If not already, we will have passerines returning from their winter locations very soon. Do you feel ready to identify them by sound? Are you still struggling with the calls and sounds of the birds?
Don’t be frustrated. This skill takes time. We are sure that you have improved since last Spring.
But, if you still need to be more confident with bird sound identification, the best way is to go through some studying and listen to calls and sounds before they arrive. So, once they come, you have their sounds fresh in your head.
Remember, you will build up your mental library of sounds if you consistently learn.
Recording bird sounds using a voice recorder.
Let us remind you of some of the best and most practical places to study bird sounds, xeno-canto (https://xeno-canto.org/) and eBird (https://ebird.org/home).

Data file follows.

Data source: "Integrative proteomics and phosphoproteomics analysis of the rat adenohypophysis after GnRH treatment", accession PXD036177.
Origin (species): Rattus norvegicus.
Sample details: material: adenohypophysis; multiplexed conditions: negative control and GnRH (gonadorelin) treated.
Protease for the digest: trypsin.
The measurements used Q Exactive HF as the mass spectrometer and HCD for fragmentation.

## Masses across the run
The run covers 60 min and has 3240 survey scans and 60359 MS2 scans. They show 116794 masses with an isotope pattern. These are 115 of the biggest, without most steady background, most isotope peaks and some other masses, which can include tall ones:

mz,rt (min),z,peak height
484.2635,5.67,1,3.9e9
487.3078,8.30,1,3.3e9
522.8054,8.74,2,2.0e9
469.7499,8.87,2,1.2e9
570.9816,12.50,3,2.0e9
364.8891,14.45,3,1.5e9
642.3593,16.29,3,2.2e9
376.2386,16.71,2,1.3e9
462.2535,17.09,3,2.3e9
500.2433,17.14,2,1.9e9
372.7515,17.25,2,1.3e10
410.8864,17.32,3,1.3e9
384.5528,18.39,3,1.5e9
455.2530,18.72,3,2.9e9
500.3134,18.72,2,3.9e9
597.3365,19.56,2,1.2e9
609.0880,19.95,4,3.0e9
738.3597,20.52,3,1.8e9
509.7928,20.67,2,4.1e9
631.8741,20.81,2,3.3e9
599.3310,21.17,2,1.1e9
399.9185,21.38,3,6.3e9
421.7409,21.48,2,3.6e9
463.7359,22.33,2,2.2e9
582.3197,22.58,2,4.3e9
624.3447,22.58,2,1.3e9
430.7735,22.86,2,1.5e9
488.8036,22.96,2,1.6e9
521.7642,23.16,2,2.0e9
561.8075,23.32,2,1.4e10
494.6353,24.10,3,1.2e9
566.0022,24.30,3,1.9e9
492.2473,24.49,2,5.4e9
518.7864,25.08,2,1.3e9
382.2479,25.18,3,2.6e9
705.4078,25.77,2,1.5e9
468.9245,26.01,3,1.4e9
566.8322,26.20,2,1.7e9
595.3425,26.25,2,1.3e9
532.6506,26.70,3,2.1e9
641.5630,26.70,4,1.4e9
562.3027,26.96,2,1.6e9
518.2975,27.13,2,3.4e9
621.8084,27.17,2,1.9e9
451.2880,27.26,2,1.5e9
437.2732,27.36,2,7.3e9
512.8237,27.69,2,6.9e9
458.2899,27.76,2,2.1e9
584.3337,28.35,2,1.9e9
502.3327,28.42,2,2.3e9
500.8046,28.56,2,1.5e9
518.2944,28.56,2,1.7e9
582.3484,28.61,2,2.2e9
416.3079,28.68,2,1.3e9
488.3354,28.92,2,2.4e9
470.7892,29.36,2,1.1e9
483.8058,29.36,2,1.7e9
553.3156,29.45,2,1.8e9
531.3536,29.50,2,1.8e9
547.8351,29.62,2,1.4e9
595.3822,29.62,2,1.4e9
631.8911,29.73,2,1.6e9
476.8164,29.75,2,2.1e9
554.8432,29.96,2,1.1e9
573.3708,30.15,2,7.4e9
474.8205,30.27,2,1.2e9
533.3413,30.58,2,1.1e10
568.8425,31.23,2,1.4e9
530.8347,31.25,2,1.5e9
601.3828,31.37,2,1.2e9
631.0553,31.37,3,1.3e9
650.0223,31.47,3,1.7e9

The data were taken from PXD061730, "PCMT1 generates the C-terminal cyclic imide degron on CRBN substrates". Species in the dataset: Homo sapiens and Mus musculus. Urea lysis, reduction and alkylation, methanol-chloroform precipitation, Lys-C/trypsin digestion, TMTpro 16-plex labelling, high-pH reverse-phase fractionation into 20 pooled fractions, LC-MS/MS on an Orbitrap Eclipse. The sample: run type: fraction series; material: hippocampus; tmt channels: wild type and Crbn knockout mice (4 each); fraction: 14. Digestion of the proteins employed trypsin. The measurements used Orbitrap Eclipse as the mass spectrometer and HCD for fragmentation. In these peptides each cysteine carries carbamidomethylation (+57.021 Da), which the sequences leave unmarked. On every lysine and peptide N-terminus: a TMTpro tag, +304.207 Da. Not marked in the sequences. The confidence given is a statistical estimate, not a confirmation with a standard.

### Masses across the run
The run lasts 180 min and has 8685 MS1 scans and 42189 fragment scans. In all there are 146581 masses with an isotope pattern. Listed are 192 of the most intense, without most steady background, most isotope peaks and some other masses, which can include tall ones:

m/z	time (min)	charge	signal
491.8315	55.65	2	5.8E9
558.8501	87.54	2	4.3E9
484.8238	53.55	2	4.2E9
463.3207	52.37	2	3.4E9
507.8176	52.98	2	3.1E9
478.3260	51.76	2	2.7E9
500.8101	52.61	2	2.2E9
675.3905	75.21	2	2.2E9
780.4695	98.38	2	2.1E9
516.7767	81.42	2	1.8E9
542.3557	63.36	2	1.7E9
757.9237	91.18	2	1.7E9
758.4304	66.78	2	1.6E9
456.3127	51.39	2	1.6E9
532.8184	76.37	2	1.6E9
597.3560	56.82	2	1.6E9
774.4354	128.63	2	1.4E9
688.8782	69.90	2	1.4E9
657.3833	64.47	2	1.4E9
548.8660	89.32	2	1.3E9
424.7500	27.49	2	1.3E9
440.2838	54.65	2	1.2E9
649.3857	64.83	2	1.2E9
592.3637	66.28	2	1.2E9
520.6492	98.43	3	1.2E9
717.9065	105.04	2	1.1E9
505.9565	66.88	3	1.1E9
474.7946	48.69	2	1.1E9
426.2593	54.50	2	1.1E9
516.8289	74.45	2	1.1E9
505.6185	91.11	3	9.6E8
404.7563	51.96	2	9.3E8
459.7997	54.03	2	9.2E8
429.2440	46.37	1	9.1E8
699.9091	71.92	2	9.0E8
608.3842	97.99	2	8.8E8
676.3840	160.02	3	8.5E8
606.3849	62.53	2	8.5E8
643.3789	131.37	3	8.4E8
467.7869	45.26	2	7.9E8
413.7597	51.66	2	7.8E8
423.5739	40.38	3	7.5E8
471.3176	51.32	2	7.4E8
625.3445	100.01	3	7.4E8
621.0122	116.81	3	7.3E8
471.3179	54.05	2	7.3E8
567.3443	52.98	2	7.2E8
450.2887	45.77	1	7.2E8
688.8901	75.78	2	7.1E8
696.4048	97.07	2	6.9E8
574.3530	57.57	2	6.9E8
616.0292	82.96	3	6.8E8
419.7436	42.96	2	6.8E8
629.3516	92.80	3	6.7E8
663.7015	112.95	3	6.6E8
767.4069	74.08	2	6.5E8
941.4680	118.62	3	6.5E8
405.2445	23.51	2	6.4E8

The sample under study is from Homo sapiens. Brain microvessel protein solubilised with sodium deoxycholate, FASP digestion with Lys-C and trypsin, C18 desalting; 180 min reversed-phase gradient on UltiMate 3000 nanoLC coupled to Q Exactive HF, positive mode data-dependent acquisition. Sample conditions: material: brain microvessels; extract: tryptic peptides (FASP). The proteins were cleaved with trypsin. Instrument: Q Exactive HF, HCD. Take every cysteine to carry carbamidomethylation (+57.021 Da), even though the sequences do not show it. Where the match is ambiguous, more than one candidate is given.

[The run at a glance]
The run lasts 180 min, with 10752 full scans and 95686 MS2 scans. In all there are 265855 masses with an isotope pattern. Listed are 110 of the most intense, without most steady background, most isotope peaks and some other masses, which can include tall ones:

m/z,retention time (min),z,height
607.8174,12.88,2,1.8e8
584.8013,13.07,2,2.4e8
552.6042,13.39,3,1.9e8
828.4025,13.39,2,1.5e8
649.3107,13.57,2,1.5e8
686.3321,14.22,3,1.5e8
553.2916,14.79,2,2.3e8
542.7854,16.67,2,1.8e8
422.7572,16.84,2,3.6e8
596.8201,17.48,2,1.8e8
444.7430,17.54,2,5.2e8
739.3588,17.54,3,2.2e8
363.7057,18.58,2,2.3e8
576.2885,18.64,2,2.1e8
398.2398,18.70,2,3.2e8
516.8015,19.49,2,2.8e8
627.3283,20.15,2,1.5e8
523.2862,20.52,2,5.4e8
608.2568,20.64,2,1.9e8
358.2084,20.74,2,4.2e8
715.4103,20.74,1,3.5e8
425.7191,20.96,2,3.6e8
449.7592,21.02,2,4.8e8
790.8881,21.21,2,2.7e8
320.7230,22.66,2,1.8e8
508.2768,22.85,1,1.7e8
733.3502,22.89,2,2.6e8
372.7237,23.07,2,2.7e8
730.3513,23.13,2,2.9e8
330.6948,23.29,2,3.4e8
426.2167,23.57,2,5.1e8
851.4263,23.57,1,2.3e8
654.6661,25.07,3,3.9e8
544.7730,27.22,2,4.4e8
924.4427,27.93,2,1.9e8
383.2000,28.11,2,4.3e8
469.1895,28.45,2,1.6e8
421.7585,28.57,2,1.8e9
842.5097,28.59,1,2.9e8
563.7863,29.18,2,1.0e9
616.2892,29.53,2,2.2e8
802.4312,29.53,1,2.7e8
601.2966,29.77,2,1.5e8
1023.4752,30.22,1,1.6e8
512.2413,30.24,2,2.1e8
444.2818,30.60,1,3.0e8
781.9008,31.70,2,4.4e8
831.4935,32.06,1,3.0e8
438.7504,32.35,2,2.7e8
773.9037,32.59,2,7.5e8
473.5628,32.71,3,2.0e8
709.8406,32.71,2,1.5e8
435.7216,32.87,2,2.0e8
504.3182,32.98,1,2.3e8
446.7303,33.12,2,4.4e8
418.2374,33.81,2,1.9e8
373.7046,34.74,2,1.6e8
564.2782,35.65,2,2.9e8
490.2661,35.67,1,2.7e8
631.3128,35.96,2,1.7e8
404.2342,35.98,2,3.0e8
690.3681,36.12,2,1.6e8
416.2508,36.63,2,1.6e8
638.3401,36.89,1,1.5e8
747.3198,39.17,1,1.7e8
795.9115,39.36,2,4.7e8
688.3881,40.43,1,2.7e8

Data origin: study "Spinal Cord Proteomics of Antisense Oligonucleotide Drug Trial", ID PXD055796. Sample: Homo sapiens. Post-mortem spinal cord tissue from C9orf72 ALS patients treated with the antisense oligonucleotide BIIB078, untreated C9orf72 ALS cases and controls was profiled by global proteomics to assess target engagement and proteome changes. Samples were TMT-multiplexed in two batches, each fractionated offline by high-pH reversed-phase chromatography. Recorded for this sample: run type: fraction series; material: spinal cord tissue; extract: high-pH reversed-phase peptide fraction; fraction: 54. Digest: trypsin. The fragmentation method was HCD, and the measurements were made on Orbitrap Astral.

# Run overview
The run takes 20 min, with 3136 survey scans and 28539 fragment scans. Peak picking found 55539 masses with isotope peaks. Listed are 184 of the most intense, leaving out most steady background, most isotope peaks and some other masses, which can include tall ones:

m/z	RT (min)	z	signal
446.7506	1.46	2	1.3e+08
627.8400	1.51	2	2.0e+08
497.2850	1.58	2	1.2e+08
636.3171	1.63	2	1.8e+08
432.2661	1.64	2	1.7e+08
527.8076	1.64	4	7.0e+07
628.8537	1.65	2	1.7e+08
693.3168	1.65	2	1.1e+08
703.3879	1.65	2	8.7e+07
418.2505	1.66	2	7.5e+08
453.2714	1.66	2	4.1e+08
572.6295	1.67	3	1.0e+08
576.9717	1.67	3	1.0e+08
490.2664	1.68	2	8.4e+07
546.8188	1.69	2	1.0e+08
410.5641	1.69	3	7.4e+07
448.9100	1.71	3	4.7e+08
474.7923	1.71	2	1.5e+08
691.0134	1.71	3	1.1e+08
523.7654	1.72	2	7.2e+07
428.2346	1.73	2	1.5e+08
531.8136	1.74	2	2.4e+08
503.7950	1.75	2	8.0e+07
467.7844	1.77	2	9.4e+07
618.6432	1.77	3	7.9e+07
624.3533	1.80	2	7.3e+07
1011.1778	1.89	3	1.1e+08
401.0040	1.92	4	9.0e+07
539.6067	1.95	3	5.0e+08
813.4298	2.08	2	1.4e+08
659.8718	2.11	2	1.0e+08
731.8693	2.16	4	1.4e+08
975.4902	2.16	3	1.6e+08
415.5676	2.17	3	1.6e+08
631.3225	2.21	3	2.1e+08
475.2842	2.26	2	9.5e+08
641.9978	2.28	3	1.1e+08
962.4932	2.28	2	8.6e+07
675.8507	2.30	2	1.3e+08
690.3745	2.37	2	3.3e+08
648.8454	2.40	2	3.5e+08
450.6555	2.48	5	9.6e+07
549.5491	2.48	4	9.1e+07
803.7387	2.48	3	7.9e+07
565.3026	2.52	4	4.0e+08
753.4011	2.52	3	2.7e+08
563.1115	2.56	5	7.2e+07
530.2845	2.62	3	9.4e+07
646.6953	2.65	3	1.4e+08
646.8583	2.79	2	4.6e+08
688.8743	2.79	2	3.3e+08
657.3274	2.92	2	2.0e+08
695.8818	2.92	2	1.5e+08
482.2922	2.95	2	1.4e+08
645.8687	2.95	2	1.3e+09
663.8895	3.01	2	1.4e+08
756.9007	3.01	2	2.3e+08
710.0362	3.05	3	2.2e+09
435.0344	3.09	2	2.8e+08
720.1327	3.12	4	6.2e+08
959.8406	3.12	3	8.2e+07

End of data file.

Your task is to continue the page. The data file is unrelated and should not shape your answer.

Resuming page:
The first one is known worldwide and is one of the best places to search for the sounds of wild birds. It is a collaborative project where the records are uploaded by other birders and scientists. There you can listen to the sounds whenever you want and even download them for a device (smartphone or voice recorder).
On the other hand, on eBird, CornellLab has recently added sound identification in the exploring species section. So, whenever you search for a species there, you will find a bottom above the images where you can listen to that bird's sounds.
Recording bird sounds using a smartphone app.
Finally, once in the field, keep spending time analysing the sounds. Describe them to yourself, write them down in a way you will remember them, and use mnemonics. What better use can you give to your birdwatching journal or notebook? Describe what you hear, the tone and vibe, and the number of syllables, and dare your creativity to make some mnemonics.
Take advantage of technology and record the sounds using a smartphone or a voice recorder. Or even an application that helps you identify the sounds.
Also, challenging a buddy to go to the field with you and practice together will considerably help you develop this hearing skill.